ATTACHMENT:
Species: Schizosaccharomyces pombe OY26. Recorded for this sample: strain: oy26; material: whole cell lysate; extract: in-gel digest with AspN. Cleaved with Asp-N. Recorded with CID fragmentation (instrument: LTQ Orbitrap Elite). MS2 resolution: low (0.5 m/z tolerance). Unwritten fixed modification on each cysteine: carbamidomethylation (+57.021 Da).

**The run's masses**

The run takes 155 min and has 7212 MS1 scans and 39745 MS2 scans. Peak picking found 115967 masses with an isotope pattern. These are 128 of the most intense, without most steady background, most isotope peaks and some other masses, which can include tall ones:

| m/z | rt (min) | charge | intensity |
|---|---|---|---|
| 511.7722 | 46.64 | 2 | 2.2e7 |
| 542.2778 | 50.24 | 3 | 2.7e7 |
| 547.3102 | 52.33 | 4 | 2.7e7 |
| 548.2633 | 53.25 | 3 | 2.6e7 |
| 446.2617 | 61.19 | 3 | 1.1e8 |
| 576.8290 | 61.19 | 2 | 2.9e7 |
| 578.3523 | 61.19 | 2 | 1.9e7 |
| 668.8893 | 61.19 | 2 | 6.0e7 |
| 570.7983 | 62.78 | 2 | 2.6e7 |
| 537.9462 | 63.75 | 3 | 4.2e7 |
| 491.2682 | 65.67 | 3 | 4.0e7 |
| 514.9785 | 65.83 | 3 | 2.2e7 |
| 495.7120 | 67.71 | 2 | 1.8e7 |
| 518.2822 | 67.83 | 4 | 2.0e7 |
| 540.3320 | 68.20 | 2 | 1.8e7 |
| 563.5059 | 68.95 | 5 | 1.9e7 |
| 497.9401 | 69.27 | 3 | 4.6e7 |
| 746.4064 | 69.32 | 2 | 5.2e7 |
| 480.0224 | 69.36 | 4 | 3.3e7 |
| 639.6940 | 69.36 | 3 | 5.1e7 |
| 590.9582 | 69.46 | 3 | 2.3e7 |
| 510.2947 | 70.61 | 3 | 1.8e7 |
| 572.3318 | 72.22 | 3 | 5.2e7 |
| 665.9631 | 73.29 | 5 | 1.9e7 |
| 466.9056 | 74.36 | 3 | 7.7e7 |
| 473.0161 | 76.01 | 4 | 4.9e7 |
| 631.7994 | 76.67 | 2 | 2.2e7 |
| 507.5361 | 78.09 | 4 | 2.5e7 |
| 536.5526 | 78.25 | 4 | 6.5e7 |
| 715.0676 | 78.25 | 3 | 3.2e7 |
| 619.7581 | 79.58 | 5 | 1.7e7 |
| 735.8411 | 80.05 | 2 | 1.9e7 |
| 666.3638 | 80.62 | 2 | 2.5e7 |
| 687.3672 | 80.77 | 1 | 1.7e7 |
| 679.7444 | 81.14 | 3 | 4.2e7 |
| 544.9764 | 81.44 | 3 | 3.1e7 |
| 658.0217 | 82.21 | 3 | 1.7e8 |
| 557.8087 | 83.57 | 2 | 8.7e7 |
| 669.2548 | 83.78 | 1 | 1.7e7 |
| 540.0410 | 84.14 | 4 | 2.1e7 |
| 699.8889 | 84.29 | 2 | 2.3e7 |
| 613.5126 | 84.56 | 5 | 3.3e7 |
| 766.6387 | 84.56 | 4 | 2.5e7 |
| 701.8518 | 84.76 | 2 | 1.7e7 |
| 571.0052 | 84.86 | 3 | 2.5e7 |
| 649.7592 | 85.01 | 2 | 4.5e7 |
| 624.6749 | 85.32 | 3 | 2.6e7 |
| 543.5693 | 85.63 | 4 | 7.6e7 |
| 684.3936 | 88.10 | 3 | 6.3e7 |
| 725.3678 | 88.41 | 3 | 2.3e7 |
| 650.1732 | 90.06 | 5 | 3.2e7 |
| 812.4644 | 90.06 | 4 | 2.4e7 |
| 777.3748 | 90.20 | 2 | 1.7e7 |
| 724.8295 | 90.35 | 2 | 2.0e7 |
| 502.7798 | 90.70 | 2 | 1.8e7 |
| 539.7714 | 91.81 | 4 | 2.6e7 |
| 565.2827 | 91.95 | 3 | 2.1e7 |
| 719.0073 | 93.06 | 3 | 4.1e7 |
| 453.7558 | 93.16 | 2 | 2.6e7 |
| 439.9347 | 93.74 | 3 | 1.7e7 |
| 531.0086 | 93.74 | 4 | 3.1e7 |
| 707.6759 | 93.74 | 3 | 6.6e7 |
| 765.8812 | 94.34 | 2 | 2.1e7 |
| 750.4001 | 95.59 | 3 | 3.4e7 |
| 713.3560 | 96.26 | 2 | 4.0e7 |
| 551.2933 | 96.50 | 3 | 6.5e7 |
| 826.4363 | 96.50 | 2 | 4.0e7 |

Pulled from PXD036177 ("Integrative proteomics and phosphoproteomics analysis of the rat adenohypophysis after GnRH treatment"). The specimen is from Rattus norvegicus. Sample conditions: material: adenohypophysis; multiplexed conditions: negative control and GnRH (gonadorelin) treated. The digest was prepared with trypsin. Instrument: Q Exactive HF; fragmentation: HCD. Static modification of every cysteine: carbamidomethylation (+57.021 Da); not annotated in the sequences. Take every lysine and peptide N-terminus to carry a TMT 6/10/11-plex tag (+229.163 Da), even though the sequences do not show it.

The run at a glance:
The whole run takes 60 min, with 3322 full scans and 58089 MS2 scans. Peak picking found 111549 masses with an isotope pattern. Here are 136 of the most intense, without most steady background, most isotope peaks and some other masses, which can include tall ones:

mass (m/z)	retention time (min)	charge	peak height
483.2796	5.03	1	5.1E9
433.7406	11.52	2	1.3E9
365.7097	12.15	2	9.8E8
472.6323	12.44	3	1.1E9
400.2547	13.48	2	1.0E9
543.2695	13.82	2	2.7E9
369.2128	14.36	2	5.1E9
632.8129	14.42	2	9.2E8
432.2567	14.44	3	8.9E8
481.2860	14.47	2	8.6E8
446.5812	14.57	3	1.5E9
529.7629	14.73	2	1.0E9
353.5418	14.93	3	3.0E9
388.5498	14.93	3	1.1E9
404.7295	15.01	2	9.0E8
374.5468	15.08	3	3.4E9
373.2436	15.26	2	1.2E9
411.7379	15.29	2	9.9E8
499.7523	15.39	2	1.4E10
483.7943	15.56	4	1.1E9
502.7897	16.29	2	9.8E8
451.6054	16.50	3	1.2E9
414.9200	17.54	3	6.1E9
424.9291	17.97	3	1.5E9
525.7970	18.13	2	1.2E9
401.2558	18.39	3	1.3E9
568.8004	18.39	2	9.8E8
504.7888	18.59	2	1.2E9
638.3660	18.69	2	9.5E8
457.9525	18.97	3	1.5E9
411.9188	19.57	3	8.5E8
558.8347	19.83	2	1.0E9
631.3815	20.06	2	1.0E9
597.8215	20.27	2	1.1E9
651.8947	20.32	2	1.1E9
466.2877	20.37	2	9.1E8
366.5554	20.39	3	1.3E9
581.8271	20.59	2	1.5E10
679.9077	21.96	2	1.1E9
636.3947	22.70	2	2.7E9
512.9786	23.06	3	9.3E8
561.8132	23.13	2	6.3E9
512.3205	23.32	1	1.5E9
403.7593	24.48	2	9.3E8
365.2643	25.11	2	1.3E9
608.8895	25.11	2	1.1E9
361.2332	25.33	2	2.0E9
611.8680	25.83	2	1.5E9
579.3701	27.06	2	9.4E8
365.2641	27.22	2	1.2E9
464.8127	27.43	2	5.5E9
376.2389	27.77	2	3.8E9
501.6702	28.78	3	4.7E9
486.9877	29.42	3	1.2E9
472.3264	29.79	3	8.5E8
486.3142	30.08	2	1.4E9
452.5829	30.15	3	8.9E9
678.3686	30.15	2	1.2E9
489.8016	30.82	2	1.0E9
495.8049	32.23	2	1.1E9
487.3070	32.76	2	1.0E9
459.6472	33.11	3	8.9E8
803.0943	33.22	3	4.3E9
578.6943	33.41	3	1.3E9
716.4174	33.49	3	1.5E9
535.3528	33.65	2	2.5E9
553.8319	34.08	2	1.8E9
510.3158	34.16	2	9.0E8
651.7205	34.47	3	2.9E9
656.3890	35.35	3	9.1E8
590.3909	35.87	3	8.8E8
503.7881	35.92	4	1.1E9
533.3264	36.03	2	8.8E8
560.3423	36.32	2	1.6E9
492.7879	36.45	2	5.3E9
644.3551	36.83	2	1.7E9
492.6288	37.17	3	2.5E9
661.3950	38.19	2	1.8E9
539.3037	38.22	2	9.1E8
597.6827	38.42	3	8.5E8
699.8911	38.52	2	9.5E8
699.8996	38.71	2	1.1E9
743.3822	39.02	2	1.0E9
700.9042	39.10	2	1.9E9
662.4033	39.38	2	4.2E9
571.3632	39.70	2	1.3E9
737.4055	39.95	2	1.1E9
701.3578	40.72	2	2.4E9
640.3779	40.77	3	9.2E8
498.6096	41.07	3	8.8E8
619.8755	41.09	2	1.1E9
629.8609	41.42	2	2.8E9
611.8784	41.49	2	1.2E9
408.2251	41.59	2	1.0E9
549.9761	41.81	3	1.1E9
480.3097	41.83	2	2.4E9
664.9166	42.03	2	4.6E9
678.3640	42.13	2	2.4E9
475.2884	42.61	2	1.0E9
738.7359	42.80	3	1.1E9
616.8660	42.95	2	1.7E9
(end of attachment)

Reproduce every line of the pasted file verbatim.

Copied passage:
Species: Schizosaccharomyces pombe OY26. Recorded for this sample: strain: oy26; material: whole cell lysate; extract: in-gel digest with AspN. Cleaved with Asp-N. Recorded with CID fragmentation (instrument: LTQ Orbitrap Elite). MS2 resolution: low (0.5 m/z tolerance). Unwritten fixed modification on each cysteine: carbamidomethylation (+57.021 Da).

**The run's masses**

The run takes 155 min and has 7212 MS1 scans and 39745 MS2 scans. Peak picking found 115967 masses with an isotope pattern. These are 128 of the most intense, without most steady background, most isotope peaks and some other masses, which can include tall ones:

| m/z | rt (min) | charge | intensity |
|---|---|---|---|
| 511.7722 | 46.64 | 2 | 2.2e7 |
| 542.2778 | 50.24 | 3 | 2.7e7 |
| 547.3102 | 52.33 | 4 | 2.7e7 |
| 548.2633 | 53.25 | 3 | 2.6e7 |
| 446.2617 | 61.19 | 3 | 1.1e8 |
| 576.8290 | 61.19 | 2 | 2.9e7 |
| 578.3523 | 61.19 | 2 | 1.9e7 |
| 668.8893 | 61.19 | 2 | 6.0e7 |
| 570.7983 | 62.78 | 2 | 2.6e7 |
| 537.9462 | 63.75 | 3 | 4.2e7 |
| 491.2682 | 65.67 | 3 | 4.0e7 |
| 514.9785 | 65.83 | 3 | 2.2e7 |
| 495.7120 | 67.71 | 2 | 1.8e7 |
| 518.2822 | 67.83 | 4 | 2.0e7 |
| 540.3320 | 68.20 | 2 | 1.8e7 |
| 563.5059 | 68.95 | 5 | 1.9e7 |
| 497.9401 | 69.27 | 3 | 4.6e7 |
| 746.4064 | 69.32 | 2 | 5.2e7 |
| 480.0224 | 69.36 | 4 | 3.3e7 |
| 639.6940 | 69.36 | 3 | 5.1e7 |
| 590.9582 | 69.46 | 3 | 2.3e7 |
| 510.2947 | 70.61 | 3 | 1.8e7 |
| 572.3318 | 72.22 | 3 | 5.2e7 |
| 665.9631 | 73.29 | 5 | 1.9e7 |
| 466.9056 | 74.36 | 3 | 7.7e7 |
| 473.0161 | 76.01 | 4 | 4.9e7 |
| 631.7994 | 76.67 | 2 | 2.2e7 |
| 507.5361 | 78.09 | 4 | 2.5e7 |
| 536.5526 | 78.25 | 4 | 6.5e7 |
| 715.0676 | 78.25 | 3 | 3.2e7 |
| 619.7581 | 79.58 | 5 | 1.7e7 |
| 735.8411 | 80.05 | 2 | 1.9e7 |
| 666.3638 | 80.62 | 2 | 2.5e7 |
| 687.3672 | 80.77 | 1 | 1.7e7 |
| 679.7444 | 81.14 | 3 | 4.2e7 |
| 544.9764 | 81.44 | 3 | 3.1e7 |
| 658.0217 | 82.21 | 3 | 1.7e8 |
| 557.8087 | 83.57 | 2 | 8.7e7 |
| 669.2548 | 83.78 | 1 | 1.7e7 |
| 540.0410 | 84.14 | 4 | 2.1e7 |
| 699.8889 | 84.29 | 2 | 2.3e7 |
| 613.5126 | 84.56 | 5 | 3.3e7 |
| 766.6387 | 84.56 | 4 | 2.5e7 |
| 701.8518 | 84.76 | 2 | 1.7e7 |
| 571.0052 | 84.86 | 3 | 2.5e7 |
| 649.7592 | 85.01 | 2 | 4.5e7 |
| 624.6749 | 85.32 | 3 | 2.6e7 |
| 543.5693 | 85.63 | 4 | 7.6e7 |
| 684.3936 | 88.10 | 3 | 6.3e7 |
| 725.3678 | 88.41 | 3 | 2.3e7 |
| 650.1732 | 90.06 | 5 | 3.2e7 |
| 812.4644 | 90.06 | 4 | 2.4e7 |
| 777.3748 | 90.20 | 2 | 1.7e7 |
| 724.8295 | 90.35 | 2 | 2.0e7 |
| 502.7798 | 90.70 | 2 | 1.8e7 |
| 539.7714 | 91.81 | 4 | 2.6e7 |
| 565.2827 | 91.95 | 3 | 2.1e7 |
| 719.0073 | 93.06 | 3 | 4.1e7 |
| 453.7558 | 93.16 | 2 | 2.6e7 |
| 439.9347 | 93.74 | 3 | 1.7e7 |
| 531.0086 | 93.74 | 4 | 3.1e7 |
| 707.6759 | 93.74 | 3 | 6.6e7 |
| 765.8812 | 94.34 | 2 | 2.1e7 |
| 750.4001 | 95.59 | 3 | 3.4e7 |
| 713.3560 | 96.26 | 2 | 4.0e7 |
| 551.2933 | 96.50 | 3 | 6.5e7 |
| 826.4363 | 96.50 | 2 | 4.0e7 |

Pulled from PXD036177 ("Integrative proteomics and phosphoproteomics analysis of the rat adenohypophysis after GnRH treatment"). The specimen is from Rattus norvegicus. Sample conditions: material: adenohypophysis; multiplexed conditions: negative control and GnRH (gonadorelin) treated. The digest was prepared with trypsin. Instrument: Q Exactive HF; fragmentation: HCD. Static modification of every cysteine: carbamidomethylation (+57.021 Da); not annotated in the sequences. Take every lysine and peptide N-terminus to carry a TMT 6/10/11-plex tag (+229.163 Da), even though the sequences do not show it.

The run at a glance:
The whole run takes 60 min, with 3322 full scans and 58089 MS2 scans. Peak picking found 111549 masses with an isotope pattern. Here are 136 of the most intense, without most steady background, most isotope peaks and some other masses, which can include tall ones:

mass (m/z)	retention time (min)	charge	peak height
483.2796	5.03	1	5.1E9
433.7406	11.52	2	1.3E9
365.7097	12.15	2	9.8E8
472.6323	12.44	3	1.1E9
400.2547	13.48	2	1.0E9
543.2695	13.82	2	2.7E9
369.2128	14.36	2	5.1E9
632.8129	14.42	2	9.2E8
432.2567	14.44	3	8.9E8
481.2860	14.47	2	8.6E8
446.5812	14.57	3	1.5E9
529.7629	14.73	2	1.0E9
353.5418	14.93	3	3.0E9
388.5498	14.93	3	1.1E9
404.7295	15.01	2	9.0E8
374.5468	15.08	3	3.4E9
373.2436	15.26	2	1.2E9
411.7379	15.29	2	9.9E8
499.7523	15.39	2	1.4E10
483.7943	15.56	4	1.1E9
502.7897	16.29	2	9.8E8
451.6054	16.50	3	1.2E9
414.9200	17.54	3	6.1E9
424.9291	17.97	3	1.5E9
525.7970	18.13	2	1.2E9
401.2558	18.39	3	1.3E9
568.8004	18.39	2	9.8E8
504.7888	18.59	2	1.2E9
638.3660	18.69	2	9.5E8
457.9525	18.97	3	1.5E9
411.9188	19.57	3	8.5E8
558.8347	19.83	2	1.0E9
631.3815	20.06	2	1.0E9
597.8215	20.27	2	1.1E9
651.8947	20.32	2	1.1E9
466.2877	20.37	2	9.1E8
366.5554	20.39	3	1.3E9
581.8271	20.59	2	1.5E10
679.9077	21.96	2	1.1E9
636.3947	22.70	2	2.7E9
512.9786	23.06	3	9.3E8
561.8132	23.13	2	6.3E9
512.3205	23.32	1	1.5E9
403.7593	24.48	2	9.3E8
365.2643	25.11	2	1.3E9
608.8895	25.11	2	1.1E9
361.2332	25.33	2	2.0E9
611.8680	25.83	2	1.5E9
579.3701	27.06	2	9.4E8
365.2641	27.22	2	1.2E9
464.8127	27.43	2	5.5E9
376.2389	27.77	2	3.8E9
501.6702	28.78	3	4.7E9
486.9877	29.42	3	1.2E9
472.3264	29.79	3	8.5E8
486.3142	30.08	2	1.4E9
452.5829	30.15	3	8.9E9
678.3686	30.15	2	1.2E9
489.8016	30.82	2	1.0E9
495.8049	32.23	2	1.1E9
487.3070	32.76	2	1.0E9
459.6472	33.11	3	8.9E8
803.0943	33.22	3	4.3E9
578.6943	33.41	3	1.3E9
716.4174	33.49	3	1.5E9
535.3528	33.65	2	2.5E9
553.8319	34.08	2	1.8E9
510.3158	34.16	2	9.0E8
651.7205	34.47	3	2.9E9
656.3890	35.35	3	9.1E8
590.3909	35.87	3	8.8E8
503.7881	35.92	4	1.1E9
533.3264	36.03	2	8.8E8
560.3423	36.32	2	1.6E9
492.7879	36.45	2	5.3E9
644.3551	36.83	2	1.7E9
492.6288	37.17	3	2.5E9
661.3950	38.19	2	1.8E9
539.3037	38.22	2	9.1E8
597.6827	38.42	3	8.5E8
699.8911	38.52	2	9.5E8
699.8996	38.71	2	1.1E9
743.3822	39.02	2	1.0E9
700.9042	39.10	2	1.9E9
662.4033	39.38	2	4.2E9
571.3632	39.70	2	1.3E9
737.4055	39.95	2	1.1E9
701.3578	40.72	2	2.4E9
640.3779	40.77	3	9.2E8
498.6096	41.07	3	8.8E8
619.8755	41.09	2	1.1E9
629.8609	41.42	2	2.8E9
611.8784	41.49	2	1.2E9
408.2251	41.59	2	1.0E9
549.9761	41.81	3	1.1E9
480.3097	41.83	2	2.4E9
664.9166	42.03	2	4.6E9
678.3640	42.13	2	2.4E9
475.2884	42.61	2	1.0E9
738.7359	42.80	3	1.1E9
616.8660	42.95	2	1.7E9